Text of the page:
A couple of years ago, while fishing in Oklahoma, I spotted one of the most beautiful rainbow trout I have ever seen swimming below me as I fished off a rock wall taking in the brisk afternoon air.
I come from a family that enjoys casting a line in the water, and last year I held fishing licenses in Texas, Oklahoma, New Mexico and Colorado. To be short – I’ve seen a trout or two, and this fish was my beauty queen.
Oklahoma has several year-round trout spots and others that are stocked during “trout season,” which runs November 15 until March 15 each year.
During trout season, anglers are permitted the use of just one pole at a time, so my habit was to carry three poles with different lures on them rather than waste time putting on one at taking it off and tying on another.
That meant I had plenty of opportunities to give this trout choices for his supper, and I reared back with my small Rapala dive-bomber and promptly hooked it into a nearby tree on my backswing.
The little lure has two treble hooks, all of which took hold and sank deep into a branch. Undaunted by the problem, I sat the pole down and picked up another pole with a small Panther Martin spinner bait.
When trout fishing, I usually use a 2-6 pound test line and a very light drag setting on my reel, which lets me cast farther and use smaller lures. The downside of the lighter test line is you can’t horse the fish to shore, and finesse is needed to land it successfully.
The trout I had an eye on was swimming in the shadows of the dam’s wall and looked like he was interested in a meal. I flipped the lure well past the last spot I had him swim out and slowly started cranking on my reel.
Nothing appeared from the shadows until about the fifth cast, and then suddenly there he was chasing my spinnerbait, and he bit down only to drop it to the creek bottom the second he touched it.
There’s something extra special about sight-casting and seeing a fish rise from the depths of shadows to take your lure. It’s also extra frustrating watching a trophy fish turn down your offering by spitting it to the side like a person does a watermelon seed.
I tried another cast, and my two-piece pole separated with the top snapping my light line as it soared about 20 yards into the air and did a perfect swan dive into the water. The last I saw of the top of my pole, it seemed to be waving goodbye, capped by my rooster-tail spinnerbait as it sank below the surface.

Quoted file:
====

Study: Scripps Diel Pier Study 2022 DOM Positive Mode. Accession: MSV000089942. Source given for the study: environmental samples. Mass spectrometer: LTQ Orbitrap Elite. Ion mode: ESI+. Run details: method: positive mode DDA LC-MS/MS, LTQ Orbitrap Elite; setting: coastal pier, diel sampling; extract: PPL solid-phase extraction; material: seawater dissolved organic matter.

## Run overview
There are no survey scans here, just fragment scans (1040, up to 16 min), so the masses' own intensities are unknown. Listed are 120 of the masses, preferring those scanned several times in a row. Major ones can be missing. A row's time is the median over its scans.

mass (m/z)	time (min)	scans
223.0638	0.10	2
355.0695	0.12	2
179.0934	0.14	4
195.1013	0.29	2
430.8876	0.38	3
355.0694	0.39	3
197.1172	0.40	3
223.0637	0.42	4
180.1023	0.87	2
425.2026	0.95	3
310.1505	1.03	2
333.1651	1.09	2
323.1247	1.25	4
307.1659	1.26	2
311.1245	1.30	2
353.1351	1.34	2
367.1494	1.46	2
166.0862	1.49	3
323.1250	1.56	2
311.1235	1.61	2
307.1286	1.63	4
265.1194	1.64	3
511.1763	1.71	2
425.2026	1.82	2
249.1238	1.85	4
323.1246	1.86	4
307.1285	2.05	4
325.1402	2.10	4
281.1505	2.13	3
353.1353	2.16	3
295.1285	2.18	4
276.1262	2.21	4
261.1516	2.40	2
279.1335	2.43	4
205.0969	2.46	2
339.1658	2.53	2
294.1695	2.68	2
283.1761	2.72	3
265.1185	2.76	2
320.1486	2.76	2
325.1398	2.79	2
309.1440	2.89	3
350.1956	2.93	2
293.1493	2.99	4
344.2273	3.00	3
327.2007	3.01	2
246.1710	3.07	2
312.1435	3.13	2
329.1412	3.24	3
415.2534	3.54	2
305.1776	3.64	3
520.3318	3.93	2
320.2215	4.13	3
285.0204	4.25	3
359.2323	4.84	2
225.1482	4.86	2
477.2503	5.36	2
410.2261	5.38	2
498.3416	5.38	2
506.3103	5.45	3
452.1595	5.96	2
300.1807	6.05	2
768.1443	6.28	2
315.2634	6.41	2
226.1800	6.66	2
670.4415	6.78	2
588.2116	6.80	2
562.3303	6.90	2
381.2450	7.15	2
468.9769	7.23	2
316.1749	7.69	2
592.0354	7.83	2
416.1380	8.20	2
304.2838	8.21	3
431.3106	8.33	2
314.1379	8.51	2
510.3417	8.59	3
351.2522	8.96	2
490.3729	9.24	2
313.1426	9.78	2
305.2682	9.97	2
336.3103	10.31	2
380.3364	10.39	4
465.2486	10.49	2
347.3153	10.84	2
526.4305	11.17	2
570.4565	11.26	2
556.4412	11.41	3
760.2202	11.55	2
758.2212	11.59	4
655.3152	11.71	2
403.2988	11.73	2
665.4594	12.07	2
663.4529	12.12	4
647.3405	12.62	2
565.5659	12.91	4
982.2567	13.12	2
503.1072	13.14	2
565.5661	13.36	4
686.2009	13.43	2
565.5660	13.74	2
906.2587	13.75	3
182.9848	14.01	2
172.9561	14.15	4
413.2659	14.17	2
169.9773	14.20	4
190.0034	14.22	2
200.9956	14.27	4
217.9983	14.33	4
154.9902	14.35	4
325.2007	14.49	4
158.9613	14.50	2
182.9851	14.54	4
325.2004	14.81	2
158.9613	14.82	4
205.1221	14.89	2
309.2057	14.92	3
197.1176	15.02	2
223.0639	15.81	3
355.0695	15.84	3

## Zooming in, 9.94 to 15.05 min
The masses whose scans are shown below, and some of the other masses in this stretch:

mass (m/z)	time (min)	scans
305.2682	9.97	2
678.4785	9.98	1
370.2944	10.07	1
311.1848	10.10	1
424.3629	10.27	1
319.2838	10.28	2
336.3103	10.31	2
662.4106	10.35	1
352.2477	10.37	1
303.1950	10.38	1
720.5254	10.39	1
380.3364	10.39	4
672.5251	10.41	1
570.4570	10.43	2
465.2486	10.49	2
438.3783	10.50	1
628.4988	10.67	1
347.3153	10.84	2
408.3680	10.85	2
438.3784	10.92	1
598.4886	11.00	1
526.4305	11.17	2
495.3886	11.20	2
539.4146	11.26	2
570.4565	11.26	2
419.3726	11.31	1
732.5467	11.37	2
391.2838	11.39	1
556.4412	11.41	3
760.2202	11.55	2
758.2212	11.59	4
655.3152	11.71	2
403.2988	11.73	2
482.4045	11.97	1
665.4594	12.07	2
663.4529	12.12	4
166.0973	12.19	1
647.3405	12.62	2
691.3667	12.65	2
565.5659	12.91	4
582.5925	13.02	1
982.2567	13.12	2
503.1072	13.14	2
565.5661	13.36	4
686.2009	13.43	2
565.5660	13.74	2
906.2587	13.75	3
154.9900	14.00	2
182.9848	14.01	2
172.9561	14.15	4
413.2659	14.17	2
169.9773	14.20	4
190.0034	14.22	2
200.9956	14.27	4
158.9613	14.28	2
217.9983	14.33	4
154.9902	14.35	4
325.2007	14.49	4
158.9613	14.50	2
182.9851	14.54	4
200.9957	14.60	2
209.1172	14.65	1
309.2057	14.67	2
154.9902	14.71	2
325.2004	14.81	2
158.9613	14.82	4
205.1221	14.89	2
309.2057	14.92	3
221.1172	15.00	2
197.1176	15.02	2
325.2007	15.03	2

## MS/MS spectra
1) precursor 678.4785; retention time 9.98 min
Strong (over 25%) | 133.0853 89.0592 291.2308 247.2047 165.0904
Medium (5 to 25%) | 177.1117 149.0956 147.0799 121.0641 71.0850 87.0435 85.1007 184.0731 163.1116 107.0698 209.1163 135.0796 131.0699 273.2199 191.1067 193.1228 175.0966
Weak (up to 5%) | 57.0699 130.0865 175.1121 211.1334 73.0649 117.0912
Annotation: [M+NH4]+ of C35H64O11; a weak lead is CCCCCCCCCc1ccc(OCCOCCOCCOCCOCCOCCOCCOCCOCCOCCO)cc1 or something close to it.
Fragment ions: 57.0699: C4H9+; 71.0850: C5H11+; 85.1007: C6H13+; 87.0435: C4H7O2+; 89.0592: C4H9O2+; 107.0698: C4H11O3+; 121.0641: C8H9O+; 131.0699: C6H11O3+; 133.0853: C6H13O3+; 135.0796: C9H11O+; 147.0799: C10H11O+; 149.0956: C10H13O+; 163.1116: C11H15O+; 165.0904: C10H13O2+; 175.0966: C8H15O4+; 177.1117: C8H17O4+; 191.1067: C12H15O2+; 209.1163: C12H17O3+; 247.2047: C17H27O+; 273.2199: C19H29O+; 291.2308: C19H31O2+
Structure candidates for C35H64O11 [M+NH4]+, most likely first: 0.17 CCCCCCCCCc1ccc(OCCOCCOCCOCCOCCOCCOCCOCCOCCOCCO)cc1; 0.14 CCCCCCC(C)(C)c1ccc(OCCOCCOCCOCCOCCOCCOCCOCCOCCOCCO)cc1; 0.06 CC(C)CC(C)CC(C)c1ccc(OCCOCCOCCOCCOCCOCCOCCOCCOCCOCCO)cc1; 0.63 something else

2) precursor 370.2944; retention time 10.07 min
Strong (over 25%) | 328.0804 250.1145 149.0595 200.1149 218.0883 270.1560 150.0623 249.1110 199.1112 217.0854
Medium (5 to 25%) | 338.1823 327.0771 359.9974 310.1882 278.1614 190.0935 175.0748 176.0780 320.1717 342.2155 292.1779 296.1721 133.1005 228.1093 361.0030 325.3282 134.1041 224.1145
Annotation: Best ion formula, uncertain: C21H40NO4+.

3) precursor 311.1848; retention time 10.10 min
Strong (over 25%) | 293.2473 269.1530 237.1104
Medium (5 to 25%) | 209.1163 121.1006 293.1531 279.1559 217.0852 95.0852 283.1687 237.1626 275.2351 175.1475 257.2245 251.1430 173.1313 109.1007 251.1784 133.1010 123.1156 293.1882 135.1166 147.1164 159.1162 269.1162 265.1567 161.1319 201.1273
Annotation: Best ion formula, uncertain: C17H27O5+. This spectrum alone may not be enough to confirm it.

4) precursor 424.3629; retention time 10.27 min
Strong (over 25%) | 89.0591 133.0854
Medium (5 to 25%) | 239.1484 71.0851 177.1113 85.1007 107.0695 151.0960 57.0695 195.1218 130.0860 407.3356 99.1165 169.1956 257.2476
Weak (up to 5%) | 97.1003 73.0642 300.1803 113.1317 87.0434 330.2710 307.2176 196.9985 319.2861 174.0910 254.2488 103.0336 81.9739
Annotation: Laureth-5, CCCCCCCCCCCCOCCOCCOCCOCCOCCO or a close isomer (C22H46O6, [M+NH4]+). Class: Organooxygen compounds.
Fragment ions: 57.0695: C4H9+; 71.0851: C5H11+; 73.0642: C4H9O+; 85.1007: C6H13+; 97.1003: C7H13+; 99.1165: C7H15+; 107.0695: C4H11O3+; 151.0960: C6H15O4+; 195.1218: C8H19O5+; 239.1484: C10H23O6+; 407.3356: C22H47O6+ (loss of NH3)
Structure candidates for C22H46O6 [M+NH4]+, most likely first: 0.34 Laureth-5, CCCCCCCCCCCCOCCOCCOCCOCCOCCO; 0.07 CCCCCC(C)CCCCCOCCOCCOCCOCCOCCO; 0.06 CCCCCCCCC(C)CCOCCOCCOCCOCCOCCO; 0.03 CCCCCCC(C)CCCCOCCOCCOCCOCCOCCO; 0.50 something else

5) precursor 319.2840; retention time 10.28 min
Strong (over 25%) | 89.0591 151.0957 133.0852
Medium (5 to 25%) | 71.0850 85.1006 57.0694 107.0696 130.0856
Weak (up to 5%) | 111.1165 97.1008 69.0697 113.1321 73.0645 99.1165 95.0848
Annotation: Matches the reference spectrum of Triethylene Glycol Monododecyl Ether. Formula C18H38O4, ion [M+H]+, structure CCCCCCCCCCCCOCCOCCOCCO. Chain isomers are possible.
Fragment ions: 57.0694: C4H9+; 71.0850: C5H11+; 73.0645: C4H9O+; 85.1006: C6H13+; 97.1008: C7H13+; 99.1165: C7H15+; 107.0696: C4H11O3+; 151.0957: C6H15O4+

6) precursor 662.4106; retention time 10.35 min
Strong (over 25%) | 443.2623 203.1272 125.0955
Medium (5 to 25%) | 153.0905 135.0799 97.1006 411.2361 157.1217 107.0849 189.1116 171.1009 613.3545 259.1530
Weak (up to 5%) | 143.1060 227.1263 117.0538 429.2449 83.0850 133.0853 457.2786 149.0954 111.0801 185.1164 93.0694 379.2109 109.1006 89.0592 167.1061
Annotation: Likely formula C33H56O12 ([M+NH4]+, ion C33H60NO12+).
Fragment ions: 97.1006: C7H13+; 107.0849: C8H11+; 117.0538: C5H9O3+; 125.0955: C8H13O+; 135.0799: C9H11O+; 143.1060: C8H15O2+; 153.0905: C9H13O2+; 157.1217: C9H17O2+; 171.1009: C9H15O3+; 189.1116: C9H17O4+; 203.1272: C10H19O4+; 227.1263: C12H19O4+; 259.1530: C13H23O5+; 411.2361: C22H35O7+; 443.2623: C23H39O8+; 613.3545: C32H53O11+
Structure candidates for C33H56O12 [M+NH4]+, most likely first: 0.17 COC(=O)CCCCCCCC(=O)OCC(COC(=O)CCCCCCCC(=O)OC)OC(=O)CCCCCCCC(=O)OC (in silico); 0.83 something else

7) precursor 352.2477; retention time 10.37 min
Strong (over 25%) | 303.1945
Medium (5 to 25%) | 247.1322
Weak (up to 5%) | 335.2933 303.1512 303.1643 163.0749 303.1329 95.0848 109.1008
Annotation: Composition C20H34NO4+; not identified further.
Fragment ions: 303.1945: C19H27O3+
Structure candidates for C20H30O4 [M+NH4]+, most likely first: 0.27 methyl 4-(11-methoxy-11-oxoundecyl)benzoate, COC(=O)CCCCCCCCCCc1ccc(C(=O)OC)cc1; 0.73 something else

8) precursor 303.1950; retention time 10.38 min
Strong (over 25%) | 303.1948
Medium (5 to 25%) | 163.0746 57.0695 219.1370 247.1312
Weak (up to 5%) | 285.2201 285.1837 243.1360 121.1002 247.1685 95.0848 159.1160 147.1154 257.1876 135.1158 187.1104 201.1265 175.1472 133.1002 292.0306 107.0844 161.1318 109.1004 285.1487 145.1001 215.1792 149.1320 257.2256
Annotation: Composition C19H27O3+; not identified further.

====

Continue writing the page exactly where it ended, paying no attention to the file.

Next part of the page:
In less than three minutes of fishing, I was down to my last pole, and my heart was racing wildly as I picked it and the attached Kastmaster lure up for battle.
I was standing on a rock wall dam that was about 8 feet above the water on one side, and there was a small spillway of 18-20 feet on the other side. To make a bite-worthy cast, I had to pitch my lure over the spillway’s current and toward the trout’s hiding place.
I let fly with the first cast and began to retrieve my lure past where I hoped the trout was lurking, and nothing happened as the Kastmaster flittered past the spot.
Just as I was about to pull the lure from the water as it got close to me, it started to get caught in the spillway’s current only to be pulled out of the rushing water by my targeted fish.
I set the hook and, at the same time, pulled the trout back into the current, and he shot off through small spillway like a football thrown toward the end zone.
The snap of my fishing line clapped like thunder in my ears. The pain of my loss began to sink in immediately as I gazed down into the water far below, and then I noticed a glint of silver.
At the bottom of the small waterfall, my Kastmaster lure was hanging out of the trout’s mouth, and he looked pretty dazed from his tumble.
I scrambled down below, determined to see if I could retrieve my trophy fish, and found he had moved into a pool of water about 3 feet deep and was beginning to recover.
I had two choices, wave goodbye and have a semi-great story about the one that got away, or I could jump and try to prevent the trout from getting into the rushing current.
It was about 36 degrees that day, and jumping in meant a very chilly dip, and I didn’t hesitate as I jumped in feet first and swept my arms under the fish and onto a large rock nearby like a grizzly bear serving up lunch.
Trout are slippery like catfish, and he slid away from my grasp, and I went headfirst toward the water after him catching right on the mouth before he could escape again.
I secured a death grip on my fish, and even though it was bitterly cold, I felt none of it because, at that moment, I went from being a grown man with grown children to a small child again.
I proved it as I began climbing back up the rock dam, calling out to my mom, who was trying her luck bait fishing on the other side. When I reached the top, I shot my hand into the air, holding my prize toward the heavens like an athlete carrying the Olympic torch.
“MOM! MOM! Look what I caught!”
And that folks is why I go fishing.